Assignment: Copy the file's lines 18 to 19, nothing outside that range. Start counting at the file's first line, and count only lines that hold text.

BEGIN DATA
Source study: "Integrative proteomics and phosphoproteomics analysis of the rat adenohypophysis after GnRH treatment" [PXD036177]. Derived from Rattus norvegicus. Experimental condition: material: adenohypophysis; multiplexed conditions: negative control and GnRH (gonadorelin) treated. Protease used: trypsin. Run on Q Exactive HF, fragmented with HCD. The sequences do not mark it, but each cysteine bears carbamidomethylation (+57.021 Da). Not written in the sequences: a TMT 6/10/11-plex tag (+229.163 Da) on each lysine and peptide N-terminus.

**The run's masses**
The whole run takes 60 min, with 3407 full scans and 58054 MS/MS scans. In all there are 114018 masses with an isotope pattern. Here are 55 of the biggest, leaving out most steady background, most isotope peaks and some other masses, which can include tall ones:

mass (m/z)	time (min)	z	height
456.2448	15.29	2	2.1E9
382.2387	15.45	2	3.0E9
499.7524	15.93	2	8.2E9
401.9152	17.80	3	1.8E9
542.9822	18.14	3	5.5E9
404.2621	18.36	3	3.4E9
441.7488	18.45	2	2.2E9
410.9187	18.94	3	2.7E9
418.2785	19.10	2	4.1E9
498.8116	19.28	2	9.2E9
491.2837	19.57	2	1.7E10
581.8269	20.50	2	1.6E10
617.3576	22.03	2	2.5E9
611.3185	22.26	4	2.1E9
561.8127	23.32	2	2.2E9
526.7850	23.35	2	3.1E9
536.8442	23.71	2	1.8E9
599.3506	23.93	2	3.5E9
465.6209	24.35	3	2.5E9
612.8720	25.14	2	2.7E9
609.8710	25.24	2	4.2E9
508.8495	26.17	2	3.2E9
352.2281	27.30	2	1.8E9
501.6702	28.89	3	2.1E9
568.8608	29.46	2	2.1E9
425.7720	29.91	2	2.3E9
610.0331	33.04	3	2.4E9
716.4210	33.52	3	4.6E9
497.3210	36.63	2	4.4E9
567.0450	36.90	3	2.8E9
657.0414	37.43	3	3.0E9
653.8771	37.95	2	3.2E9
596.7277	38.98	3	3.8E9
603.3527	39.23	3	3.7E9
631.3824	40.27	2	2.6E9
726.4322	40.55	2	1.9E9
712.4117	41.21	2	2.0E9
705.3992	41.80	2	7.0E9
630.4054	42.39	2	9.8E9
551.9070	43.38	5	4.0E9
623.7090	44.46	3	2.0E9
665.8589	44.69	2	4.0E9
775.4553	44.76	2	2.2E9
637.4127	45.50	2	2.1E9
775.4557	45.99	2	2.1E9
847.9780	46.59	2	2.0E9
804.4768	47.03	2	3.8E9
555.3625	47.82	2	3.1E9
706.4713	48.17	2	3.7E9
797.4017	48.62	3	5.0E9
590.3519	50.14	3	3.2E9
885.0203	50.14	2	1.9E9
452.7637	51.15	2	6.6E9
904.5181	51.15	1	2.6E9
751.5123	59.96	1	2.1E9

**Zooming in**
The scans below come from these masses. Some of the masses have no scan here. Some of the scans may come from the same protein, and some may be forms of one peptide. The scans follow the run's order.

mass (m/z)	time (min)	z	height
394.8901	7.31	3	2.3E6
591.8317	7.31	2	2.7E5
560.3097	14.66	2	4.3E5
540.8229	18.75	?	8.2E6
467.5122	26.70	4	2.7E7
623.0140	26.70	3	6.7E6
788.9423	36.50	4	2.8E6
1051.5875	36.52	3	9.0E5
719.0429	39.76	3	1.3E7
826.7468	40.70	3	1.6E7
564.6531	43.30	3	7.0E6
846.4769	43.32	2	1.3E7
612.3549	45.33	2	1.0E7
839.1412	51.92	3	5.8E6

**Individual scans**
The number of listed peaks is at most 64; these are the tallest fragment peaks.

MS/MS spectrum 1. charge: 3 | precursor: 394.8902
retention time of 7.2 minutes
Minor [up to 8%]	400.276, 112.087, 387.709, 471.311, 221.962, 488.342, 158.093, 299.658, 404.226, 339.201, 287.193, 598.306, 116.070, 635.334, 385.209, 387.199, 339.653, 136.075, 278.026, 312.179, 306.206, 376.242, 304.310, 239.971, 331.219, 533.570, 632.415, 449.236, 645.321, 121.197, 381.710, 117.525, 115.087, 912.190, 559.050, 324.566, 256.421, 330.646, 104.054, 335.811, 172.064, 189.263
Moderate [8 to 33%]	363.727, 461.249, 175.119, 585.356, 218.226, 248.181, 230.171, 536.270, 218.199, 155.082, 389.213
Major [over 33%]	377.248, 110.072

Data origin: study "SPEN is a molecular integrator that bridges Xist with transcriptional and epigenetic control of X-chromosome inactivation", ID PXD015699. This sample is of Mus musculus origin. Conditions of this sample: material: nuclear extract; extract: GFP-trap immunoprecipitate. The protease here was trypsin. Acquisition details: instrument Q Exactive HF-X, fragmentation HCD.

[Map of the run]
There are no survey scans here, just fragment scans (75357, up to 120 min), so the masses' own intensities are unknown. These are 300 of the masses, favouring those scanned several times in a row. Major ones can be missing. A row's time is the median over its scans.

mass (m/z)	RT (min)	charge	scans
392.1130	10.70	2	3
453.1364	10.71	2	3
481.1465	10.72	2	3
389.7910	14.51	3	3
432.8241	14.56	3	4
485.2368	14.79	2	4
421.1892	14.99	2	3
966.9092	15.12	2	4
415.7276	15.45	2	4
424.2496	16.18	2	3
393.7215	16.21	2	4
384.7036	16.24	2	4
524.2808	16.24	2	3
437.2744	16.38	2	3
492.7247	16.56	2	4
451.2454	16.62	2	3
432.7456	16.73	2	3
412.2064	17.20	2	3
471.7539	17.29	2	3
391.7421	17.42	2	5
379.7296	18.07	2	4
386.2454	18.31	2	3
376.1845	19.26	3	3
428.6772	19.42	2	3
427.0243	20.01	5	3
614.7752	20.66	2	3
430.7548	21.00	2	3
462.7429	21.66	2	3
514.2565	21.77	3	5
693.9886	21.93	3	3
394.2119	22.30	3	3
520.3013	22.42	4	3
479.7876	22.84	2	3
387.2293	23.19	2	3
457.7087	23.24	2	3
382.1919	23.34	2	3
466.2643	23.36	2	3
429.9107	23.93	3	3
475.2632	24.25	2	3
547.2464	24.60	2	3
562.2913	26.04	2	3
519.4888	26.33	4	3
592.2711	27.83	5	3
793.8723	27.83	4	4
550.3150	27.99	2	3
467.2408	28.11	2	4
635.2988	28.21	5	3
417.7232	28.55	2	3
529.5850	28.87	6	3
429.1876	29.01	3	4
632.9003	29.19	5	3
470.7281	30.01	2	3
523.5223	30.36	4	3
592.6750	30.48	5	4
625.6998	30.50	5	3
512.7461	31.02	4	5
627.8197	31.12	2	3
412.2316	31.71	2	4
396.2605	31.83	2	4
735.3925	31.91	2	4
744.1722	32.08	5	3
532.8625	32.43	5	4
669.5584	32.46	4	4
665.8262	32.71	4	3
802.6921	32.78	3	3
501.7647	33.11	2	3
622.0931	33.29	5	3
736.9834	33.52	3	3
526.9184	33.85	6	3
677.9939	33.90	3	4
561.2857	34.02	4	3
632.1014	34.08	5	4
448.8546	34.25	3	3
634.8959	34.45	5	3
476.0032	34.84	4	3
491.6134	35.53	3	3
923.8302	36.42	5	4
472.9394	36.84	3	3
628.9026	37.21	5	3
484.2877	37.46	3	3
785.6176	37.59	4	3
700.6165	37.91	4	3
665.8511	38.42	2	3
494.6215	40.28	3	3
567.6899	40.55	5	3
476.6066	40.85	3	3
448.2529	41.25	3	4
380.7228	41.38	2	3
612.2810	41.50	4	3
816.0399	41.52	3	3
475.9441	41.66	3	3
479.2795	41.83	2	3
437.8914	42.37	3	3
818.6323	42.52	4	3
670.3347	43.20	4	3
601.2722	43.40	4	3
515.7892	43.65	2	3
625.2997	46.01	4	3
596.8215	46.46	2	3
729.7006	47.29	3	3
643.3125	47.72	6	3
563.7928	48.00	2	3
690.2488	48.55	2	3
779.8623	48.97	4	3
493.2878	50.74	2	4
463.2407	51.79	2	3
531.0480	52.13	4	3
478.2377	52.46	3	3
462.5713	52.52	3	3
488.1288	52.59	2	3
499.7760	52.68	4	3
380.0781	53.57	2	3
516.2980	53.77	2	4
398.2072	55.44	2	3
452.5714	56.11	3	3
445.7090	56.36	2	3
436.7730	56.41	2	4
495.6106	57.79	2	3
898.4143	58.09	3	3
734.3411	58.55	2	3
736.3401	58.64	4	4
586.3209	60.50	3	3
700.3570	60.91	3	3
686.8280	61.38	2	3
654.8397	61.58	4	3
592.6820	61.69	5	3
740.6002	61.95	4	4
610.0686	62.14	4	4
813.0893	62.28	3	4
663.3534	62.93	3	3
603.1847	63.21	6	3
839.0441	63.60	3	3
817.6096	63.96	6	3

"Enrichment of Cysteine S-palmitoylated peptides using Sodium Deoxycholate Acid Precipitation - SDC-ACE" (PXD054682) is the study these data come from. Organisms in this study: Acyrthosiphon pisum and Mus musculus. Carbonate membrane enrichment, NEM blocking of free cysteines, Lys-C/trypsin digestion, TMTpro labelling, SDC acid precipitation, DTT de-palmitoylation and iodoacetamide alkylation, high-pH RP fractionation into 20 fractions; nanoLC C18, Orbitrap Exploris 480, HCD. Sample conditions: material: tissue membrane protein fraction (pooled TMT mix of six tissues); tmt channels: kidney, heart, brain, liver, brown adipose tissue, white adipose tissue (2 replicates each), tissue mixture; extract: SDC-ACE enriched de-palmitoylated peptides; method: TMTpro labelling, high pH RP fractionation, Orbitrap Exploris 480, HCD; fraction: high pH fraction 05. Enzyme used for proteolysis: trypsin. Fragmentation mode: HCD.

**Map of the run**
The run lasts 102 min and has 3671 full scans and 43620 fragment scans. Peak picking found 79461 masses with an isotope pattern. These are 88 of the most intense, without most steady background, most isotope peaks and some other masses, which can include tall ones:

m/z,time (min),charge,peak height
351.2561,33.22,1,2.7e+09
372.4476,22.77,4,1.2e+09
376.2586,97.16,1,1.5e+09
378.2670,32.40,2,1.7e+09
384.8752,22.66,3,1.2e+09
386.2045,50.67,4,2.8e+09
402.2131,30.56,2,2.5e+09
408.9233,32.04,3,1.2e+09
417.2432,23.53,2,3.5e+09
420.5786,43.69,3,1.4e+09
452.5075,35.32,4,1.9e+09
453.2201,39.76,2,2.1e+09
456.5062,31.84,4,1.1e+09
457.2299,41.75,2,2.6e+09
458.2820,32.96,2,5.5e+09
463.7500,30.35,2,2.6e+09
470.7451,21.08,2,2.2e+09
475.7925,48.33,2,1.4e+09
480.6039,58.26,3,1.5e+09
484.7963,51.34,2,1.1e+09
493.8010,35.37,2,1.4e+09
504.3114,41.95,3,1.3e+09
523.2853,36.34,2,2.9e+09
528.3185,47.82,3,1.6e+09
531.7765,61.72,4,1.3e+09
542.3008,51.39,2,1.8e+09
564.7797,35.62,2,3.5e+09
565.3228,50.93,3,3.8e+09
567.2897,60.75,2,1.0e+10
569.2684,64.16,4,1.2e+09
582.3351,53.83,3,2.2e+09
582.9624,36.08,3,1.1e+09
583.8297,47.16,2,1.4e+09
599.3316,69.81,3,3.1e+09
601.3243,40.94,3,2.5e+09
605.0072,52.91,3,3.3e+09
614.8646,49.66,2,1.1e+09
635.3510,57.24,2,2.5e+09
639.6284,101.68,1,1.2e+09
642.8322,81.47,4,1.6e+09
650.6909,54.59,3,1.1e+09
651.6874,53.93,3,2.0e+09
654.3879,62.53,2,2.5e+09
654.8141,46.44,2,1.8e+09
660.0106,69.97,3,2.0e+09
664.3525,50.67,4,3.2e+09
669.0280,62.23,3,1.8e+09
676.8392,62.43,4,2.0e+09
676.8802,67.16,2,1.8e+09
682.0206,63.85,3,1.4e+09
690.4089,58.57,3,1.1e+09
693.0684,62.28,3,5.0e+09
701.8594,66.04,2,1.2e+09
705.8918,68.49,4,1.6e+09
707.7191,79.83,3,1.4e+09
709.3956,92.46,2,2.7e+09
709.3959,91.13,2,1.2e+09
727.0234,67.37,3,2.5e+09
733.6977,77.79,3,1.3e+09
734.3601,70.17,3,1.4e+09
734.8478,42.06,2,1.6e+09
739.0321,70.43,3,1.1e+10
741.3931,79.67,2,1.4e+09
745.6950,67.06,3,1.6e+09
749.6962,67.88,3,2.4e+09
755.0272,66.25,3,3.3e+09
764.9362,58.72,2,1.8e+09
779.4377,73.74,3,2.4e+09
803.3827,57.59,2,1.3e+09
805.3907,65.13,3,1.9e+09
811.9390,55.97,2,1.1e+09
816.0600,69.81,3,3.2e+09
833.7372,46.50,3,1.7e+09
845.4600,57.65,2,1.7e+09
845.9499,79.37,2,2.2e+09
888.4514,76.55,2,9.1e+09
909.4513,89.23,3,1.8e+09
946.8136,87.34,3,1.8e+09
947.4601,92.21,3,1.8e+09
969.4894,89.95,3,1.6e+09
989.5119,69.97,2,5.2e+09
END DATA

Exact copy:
611.3185	22.26	4	2.1E9
561.8127	23.32	2	2.2E9